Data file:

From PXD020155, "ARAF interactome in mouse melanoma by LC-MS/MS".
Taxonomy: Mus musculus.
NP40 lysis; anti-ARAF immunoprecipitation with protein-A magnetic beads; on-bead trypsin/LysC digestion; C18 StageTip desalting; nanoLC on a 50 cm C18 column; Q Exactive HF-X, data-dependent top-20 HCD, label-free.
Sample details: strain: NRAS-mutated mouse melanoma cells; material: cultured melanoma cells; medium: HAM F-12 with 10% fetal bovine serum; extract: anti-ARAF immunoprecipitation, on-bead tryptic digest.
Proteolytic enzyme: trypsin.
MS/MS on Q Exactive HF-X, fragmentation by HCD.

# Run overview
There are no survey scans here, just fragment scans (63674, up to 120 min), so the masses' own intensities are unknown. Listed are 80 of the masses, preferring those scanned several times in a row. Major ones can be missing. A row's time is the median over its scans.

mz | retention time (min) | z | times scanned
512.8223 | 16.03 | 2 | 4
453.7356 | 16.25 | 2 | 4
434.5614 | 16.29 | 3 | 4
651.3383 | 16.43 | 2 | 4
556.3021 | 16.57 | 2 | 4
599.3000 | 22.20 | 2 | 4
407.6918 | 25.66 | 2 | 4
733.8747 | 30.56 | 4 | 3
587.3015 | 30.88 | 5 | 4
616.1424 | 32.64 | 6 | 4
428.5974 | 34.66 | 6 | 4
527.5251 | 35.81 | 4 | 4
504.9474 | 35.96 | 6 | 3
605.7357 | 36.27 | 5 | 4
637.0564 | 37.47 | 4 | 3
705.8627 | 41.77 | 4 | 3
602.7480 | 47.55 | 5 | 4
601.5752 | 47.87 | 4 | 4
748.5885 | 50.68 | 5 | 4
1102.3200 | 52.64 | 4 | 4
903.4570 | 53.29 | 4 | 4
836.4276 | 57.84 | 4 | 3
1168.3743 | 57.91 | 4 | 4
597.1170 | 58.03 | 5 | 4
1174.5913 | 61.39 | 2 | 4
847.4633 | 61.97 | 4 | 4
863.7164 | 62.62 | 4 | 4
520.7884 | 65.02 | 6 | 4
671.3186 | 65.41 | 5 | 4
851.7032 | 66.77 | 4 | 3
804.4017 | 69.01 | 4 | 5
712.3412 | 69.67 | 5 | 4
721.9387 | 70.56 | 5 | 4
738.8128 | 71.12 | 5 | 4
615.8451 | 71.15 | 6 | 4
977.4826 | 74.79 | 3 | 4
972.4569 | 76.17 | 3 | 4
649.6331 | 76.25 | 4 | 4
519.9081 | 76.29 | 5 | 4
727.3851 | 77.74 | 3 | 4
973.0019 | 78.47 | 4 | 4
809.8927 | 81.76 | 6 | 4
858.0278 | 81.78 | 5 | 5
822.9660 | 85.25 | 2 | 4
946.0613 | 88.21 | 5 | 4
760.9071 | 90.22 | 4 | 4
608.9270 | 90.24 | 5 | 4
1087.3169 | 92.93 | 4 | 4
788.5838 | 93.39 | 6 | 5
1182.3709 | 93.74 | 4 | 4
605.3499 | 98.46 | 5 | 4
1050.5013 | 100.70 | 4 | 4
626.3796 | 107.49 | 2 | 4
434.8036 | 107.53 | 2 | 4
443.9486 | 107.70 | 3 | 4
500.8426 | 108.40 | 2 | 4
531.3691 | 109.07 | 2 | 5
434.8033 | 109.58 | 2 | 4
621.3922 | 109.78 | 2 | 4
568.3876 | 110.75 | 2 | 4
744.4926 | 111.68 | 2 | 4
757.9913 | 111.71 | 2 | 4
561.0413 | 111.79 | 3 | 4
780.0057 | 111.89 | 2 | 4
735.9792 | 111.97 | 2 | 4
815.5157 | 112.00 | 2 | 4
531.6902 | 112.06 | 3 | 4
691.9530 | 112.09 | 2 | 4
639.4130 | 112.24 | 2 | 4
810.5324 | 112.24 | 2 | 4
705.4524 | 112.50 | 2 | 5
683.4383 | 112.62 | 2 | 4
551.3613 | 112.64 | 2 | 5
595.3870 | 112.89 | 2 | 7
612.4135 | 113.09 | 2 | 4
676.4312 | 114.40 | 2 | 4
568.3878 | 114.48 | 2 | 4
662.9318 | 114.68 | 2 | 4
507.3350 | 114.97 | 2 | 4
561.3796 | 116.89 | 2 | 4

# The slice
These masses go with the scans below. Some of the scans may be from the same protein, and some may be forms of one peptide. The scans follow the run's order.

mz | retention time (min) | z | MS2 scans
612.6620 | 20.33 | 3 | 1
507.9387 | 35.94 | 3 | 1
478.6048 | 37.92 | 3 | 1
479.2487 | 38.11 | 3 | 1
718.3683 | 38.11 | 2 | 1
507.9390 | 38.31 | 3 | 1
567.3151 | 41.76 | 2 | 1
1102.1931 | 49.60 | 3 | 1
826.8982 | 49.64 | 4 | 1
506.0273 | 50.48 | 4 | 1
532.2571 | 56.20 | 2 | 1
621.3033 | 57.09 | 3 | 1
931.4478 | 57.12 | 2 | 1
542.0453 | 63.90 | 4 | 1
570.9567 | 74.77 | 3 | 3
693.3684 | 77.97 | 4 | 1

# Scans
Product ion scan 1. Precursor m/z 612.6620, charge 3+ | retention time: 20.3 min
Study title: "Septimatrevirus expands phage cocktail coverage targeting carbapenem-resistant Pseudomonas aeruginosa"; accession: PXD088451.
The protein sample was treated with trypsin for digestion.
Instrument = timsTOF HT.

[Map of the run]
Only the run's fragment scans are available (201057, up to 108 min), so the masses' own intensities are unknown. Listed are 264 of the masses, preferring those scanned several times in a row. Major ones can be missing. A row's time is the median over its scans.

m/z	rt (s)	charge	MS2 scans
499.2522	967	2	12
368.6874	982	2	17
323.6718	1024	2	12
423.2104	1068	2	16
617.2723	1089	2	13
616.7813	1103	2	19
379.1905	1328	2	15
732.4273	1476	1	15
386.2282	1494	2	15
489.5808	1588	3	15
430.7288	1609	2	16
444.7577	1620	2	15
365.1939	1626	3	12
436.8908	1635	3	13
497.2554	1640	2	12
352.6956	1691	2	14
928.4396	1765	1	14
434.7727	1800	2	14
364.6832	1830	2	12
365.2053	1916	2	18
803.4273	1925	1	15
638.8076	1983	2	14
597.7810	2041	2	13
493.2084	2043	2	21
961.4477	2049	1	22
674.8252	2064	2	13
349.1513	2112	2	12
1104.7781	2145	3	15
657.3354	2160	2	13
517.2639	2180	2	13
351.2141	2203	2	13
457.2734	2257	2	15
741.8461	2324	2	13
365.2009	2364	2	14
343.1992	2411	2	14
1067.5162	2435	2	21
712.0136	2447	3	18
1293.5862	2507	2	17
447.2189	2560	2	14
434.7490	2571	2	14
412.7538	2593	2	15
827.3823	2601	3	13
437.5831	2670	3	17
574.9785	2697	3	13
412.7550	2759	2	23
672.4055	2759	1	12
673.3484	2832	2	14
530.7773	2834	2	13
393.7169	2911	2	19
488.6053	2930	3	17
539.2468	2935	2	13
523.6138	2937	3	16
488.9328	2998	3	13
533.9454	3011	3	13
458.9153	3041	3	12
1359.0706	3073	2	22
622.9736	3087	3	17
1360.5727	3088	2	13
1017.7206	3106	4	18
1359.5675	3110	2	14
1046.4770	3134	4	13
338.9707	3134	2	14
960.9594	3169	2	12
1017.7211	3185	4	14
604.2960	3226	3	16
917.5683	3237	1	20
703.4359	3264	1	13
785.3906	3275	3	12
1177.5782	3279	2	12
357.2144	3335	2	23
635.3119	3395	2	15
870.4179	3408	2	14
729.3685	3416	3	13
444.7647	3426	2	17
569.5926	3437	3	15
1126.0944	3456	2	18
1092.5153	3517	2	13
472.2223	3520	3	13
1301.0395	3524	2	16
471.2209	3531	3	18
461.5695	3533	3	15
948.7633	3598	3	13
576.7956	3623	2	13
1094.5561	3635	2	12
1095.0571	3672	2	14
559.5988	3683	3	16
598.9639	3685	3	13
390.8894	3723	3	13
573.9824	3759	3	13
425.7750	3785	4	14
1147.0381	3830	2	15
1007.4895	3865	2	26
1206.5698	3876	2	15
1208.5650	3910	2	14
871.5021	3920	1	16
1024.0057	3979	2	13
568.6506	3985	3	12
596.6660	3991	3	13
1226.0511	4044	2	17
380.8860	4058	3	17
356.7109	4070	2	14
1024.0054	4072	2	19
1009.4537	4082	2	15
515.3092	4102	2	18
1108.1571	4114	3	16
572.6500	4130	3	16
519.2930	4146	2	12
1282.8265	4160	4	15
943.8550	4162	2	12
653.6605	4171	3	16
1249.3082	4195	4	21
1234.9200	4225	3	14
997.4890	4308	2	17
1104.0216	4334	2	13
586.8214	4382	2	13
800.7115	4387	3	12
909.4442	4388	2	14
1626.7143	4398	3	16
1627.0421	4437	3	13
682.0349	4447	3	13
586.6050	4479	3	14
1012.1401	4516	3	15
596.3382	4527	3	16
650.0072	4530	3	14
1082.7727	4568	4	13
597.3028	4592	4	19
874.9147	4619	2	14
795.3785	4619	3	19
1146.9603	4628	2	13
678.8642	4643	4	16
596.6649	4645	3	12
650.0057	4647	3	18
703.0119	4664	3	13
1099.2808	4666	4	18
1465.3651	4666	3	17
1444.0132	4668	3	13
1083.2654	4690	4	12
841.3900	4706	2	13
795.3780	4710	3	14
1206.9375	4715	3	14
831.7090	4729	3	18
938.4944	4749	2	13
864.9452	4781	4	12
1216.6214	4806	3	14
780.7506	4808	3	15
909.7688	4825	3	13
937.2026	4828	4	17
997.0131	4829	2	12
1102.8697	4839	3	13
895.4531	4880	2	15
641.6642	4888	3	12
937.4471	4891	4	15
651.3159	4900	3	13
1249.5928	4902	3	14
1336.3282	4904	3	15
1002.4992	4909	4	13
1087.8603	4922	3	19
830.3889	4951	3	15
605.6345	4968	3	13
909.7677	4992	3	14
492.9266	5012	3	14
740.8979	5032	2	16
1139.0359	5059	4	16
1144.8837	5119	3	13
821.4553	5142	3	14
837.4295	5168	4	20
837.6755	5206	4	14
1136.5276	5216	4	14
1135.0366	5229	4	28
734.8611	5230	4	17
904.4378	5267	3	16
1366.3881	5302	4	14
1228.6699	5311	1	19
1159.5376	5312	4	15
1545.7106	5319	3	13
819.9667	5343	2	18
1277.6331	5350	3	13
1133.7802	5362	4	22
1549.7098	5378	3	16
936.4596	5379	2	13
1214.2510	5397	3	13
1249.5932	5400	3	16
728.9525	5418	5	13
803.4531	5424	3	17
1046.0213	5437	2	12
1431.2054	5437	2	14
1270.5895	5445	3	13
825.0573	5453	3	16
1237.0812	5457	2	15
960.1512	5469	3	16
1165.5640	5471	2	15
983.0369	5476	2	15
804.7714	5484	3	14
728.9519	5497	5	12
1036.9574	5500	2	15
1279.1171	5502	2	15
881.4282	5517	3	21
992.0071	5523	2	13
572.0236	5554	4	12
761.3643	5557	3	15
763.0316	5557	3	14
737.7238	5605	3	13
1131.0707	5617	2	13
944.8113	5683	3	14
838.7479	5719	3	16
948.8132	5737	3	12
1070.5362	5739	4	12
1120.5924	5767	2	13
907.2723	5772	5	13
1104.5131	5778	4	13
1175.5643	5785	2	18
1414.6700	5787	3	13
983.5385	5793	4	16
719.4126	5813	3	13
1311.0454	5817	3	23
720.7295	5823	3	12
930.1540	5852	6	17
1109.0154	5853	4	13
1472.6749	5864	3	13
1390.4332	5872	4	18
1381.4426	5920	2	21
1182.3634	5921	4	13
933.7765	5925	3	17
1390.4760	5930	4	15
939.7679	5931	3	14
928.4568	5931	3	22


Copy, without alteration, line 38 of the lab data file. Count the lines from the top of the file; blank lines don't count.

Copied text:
671.3186 | 65.41 | 5 | 4